In the travel industry, the word "tourist" has become synonymous with the image of the red-faced American traveler wearing a fanny pack and Bermuda shorts wandering cluelessly looking for the closest burger joint. Many travelers in my age range are quick to point out they are not tourists but travelers. They want to distance themselves from the negative connotations of ignorance, lack of adventure, and all around terrible taste in clothing. They claim they get to know the "real" side of a place. Maybe they do, and maybe they don't. Yes, it is good for people to get out of their comfort zones and try things they would not normally experience in their home. Yes, it would be wonderful people to get out of the tourist district and see what everyday life is like for the people living there.
However, if we're speaking of people in the United States, most of us are lucky to get two weeks of paid vacation a year. Much of the time, people use vacation time for visiting with family over the holidays, getting larger projects done around the house, or get medical or dental treatments done. If they are able to go on a vacation, who are you to say how they are supposed to be spending it? This is the only time they may get off all year, the only vacation they may have had ever, and they might have been saving up for years to be able to go. Stop being a condescending twit. Instead of putting people down, be encouraging, ask them if they had a fun time on their vacation, ask them if they were able to relax, ask them if they would go back again, or leave them alone.
I spent most of my four days in Seattle being a tourist, and here's what I saw and thought.
Pike's Place Public Market is much more than the guys who throw the fish and the first Starbucks ever. I don't even know if I saw the first Starbucks. It wasn't something that I was seeking out because their coffee is not good, and there is much better coffee in Seattle. But hey, if you want to see it, it's somewhere in this area.
Pike's Place Market is a multistory jumble of food stalls, bookshops, and junk stores. There's a tarot card store with amazing skeleton posters, and a magic store with antique magic trick books. There's a junk store in one dusty corner with an enormous collection airline plates. I had no idea airlines used to use real plates, forks, and knives. You're lucky if you get a napkin these days.
If you've ever seen the 90's classic Ten Things I Hate About You, then you've seen Gas Works park. Absolutely a tourist spot and a little underwhelming in person, it's still pretty cool if you're into industrial architecture. The park also affords sweeping views of Lake Union and the downtown Seattle skyline.
Volunteer Park in Capitol Hill was designed by Frederick Olmsted, the father of American landscape architecture. You might also know him from such parks as Central Parks, events like the Chicago's World Fair, and the Olmsted Act. Volunteer Park included rolling green hills and trees, a conservatory, and the Seattle Asian Art Museum. It made for a lovely morning walk after a heavy breakfast at Wandering Goose.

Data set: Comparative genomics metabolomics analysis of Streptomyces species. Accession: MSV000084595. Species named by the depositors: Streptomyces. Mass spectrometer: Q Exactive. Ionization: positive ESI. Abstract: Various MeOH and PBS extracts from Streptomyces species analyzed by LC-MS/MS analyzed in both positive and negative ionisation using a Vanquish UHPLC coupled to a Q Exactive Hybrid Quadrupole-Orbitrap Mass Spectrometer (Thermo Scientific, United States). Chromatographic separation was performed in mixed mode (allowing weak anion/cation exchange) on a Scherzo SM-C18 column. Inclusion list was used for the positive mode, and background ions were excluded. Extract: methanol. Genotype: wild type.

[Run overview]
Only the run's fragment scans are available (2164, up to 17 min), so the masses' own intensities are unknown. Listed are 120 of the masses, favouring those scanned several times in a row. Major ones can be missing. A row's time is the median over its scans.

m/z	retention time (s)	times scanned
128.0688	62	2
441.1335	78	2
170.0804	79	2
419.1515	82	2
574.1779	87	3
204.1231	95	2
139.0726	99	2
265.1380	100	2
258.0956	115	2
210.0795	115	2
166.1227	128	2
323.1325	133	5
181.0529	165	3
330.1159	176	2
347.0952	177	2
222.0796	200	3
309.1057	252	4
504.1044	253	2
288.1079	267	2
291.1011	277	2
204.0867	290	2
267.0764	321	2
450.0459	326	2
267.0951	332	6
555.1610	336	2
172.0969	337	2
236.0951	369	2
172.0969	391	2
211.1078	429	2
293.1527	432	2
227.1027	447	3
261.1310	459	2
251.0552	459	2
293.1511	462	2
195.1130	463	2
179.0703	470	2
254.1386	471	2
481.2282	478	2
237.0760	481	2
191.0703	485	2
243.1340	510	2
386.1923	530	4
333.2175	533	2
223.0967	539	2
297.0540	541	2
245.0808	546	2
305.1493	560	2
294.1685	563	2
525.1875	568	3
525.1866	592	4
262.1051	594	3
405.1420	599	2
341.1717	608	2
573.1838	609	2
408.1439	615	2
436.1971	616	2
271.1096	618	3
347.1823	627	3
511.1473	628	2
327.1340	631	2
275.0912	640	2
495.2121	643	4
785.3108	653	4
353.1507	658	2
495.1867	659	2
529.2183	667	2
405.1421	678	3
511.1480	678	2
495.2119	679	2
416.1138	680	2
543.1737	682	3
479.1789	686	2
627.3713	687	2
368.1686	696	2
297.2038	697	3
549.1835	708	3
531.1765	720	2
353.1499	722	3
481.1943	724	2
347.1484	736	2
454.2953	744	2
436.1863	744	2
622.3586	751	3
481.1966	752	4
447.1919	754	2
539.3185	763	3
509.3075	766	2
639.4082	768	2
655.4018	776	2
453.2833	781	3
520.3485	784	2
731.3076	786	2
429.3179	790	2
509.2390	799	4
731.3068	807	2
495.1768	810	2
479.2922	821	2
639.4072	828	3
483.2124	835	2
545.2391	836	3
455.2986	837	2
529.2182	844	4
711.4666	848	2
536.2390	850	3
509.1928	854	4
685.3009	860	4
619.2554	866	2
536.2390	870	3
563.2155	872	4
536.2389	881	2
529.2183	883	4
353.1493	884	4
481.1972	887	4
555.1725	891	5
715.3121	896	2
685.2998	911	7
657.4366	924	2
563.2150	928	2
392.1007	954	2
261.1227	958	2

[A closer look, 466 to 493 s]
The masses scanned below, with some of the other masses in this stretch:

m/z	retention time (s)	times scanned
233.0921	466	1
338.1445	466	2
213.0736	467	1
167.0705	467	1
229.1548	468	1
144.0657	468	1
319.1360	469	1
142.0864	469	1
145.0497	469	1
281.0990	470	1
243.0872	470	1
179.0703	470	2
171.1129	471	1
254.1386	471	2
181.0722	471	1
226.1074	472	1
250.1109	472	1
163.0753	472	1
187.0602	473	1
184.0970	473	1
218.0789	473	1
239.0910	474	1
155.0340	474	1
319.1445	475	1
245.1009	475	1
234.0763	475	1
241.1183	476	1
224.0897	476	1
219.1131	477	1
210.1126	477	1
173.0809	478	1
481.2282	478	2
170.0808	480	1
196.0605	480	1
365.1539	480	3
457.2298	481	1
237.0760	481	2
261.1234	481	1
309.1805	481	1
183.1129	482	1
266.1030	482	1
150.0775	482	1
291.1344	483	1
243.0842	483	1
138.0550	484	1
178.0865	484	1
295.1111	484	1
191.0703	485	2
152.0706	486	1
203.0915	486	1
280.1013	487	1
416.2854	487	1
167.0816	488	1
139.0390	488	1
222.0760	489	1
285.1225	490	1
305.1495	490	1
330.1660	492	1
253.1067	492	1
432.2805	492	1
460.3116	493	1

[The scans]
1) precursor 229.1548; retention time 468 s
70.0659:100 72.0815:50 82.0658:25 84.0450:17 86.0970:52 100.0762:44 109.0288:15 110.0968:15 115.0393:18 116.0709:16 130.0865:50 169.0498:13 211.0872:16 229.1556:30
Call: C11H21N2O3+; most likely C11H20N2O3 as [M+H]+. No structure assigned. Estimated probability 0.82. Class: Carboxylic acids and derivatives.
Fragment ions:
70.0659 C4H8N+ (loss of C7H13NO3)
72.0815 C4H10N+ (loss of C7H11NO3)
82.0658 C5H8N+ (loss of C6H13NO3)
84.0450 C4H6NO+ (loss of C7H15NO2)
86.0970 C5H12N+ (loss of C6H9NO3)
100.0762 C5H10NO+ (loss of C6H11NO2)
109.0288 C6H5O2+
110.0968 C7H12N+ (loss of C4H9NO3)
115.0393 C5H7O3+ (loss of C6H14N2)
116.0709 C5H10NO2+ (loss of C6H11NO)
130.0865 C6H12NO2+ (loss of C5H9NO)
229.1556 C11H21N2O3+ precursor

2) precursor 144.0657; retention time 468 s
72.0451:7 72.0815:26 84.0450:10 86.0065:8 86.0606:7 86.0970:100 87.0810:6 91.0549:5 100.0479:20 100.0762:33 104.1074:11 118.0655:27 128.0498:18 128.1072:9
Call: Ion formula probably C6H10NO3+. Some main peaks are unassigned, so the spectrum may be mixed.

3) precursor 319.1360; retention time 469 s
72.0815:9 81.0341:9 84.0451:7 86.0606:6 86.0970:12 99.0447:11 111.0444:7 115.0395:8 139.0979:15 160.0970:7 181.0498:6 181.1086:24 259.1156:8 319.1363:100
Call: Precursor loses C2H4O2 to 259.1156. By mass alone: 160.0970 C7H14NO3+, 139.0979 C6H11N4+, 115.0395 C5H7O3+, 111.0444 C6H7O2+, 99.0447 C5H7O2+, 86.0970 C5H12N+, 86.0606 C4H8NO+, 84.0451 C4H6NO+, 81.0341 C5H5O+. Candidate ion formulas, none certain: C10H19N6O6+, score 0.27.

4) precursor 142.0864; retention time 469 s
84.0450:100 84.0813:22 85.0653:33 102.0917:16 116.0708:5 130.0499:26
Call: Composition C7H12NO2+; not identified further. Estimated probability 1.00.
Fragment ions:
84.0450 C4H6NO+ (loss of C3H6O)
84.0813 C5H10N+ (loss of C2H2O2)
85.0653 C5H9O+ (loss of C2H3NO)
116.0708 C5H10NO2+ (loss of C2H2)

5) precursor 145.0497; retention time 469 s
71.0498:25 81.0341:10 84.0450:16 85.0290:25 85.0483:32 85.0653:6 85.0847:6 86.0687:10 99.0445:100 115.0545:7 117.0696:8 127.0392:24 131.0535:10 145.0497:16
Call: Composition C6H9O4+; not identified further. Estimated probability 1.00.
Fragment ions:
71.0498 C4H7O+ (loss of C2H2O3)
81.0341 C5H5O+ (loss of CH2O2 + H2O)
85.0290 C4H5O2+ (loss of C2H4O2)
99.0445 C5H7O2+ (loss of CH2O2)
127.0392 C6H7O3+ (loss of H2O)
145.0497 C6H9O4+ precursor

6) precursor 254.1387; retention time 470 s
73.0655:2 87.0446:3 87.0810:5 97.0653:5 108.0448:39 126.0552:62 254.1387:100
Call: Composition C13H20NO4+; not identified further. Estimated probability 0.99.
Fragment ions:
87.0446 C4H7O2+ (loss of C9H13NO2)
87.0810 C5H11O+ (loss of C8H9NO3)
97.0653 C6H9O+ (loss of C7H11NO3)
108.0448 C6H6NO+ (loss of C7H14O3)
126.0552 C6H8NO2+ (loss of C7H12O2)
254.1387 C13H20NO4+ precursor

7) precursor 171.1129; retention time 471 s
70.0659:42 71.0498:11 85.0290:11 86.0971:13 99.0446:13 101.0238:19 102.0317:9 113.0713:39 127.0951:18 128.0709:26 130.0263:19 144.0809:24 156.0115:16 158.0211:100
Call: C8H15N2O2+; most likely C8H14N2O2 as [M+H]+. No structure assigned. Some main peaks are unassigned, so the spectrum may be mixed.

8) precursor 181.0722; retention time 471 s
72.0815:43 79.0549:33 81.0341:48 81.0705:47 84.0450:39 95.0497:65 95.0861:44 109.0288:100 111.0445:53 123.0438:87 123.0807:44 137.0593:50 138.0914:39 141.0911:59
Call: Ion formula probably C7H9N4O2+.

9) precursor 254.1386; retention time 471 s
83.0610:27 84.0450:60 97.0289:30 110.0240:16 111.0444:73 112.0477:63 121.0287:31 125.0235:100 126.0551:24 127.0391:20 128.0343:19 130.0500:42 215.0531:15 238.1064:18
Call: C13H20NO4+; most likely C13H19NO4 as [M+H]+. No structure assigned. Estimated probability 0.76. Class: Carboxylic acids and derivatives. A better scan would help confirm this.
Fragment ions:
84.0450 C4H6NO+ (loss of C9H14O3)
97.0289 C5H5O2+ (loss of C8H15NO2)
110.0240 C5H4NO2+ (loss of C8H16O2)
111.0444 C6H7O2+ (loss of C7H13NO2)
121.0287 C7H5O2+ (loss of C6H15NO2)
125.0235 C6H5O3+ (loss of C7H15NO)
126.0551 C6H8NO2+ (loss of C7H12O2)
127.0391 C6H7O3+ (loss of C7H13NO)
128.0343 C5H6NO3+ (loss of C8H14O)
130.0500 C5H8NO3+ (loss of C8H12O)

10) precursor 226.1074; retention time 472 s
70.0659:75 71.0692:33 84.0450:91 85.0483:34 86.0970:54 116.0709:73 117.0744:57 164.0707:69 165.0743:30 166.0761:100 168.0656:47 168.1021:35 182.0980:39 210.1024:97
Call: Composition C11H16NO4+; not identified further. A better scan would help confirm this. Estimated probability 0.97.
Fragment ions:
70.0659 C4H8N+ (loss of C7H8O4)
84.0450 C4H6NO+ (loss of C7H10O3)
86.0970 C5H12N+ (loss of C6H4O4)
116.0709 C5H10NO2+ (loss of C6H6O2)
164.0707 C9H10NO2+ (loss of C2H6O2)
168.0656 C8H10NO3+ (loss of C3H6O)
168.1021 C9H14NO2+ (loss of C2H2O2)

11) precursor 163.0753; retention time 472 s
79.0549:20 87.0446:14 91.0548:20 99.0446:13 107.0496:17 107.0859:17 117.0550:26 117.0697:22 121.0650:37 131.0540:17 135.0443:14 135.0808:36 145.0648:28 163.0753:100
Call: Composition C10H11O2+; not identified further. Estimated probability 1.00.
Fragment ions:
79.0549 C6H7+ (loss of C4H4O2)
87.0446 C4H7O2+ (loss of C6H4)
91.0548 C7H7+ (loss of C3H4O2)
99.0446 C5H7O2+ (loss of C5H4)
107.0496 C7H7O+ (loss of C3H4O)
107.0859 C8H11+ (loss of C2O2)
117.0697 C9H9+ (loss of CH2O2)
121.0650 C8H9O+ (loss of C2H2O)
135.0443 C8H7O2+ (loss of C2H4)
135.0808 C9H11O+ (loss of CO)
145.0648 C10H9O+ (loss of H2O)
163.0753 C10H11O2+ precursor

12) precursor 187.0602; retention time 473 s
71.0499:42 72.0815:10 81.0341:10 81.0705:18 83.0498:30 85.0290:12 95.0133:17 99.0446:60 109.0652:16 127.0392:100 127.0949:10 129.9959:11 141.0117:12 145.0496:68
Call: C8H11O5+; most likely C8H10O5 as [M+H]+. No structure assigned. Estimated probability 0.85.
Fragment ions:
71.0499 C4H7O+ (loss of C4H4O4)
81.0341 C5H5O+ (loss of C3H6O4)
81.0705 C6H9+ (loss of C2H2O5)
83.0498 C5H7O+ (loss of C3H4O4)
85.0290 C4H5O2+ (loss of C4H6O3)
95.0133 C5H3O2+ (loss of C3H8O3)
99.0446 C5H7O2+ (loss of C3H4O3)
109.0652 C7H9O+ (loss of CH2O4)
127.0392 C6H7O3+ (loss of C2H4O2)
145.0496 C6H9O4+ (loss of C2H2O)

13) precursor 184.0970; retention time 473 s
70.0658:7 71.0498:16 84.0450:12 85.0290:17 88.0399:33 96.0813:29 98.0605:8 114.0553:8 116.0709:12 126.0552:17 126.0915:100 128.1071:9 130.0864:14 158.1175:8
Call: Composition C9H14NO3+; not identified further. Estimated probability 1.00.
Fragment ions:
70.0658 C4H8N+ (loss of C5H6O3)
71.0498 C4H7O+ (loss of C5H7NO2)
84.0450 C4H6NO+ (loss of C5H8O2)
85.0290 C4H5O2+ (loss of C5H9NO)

I didn't have the opportunity to visit the conservatory or the Asian Art Museum; they're two places I would like to go back and check out.
The Space Needle
It doesn't get more tourist spot in Seattle than the Space Needle. Normally, you have to wait in a long line and get assigned a time slot, but it was early in the day and raining so I was able to up right away. They sell a $37 ticket that includes admission to the Chihuly Garden and Glass museum next door. Get your photo taken with a fake background behind you, and then ride the elevator to the top. The elevator was my favorite part of the space needle.
The Space Needle disappointed me. At over 500 feet, the building is tall and the views of the surrounding city, the Rainier and Olympic mountain ranges, and the sound are beautiful, but I wanted it to be taller. I wanted look straight down and see the ground. Do I think it would be worth it to pay that much with a group of people? No.
Chihuly garden & Glass
Now, what was worth its price was Chihuly Garden and Glass. The museum is dedicated to the local glass and freeblown functional and sculptural glass artist Dale Chihuly. The museum hooked me with its first neon glowing piece. The flow and organic shapes the glass takes drew me in, and I wanted to spend hours looking at the pieces.
Walk through the exhibits and observe the progression of Chihuly's craft. When you're finished walking through the garden, where tucked under plants and next to waterfalls are smooth dark balls of glass and glowing purple daggers, go to the courtyard and watch the glass blowing demonstration. It made me want to sign up for a glass blowing class. If you're more interested in listening to Chihuly speak about his perspective on art and glass, go inside to the theater and watch the five four minute documentaries.
So yes, I didn't get to see the more local spots, and I limited myself to the heavily trafficked tourist spots. I can't wait to go back to Seattle and see more of what it has to offer.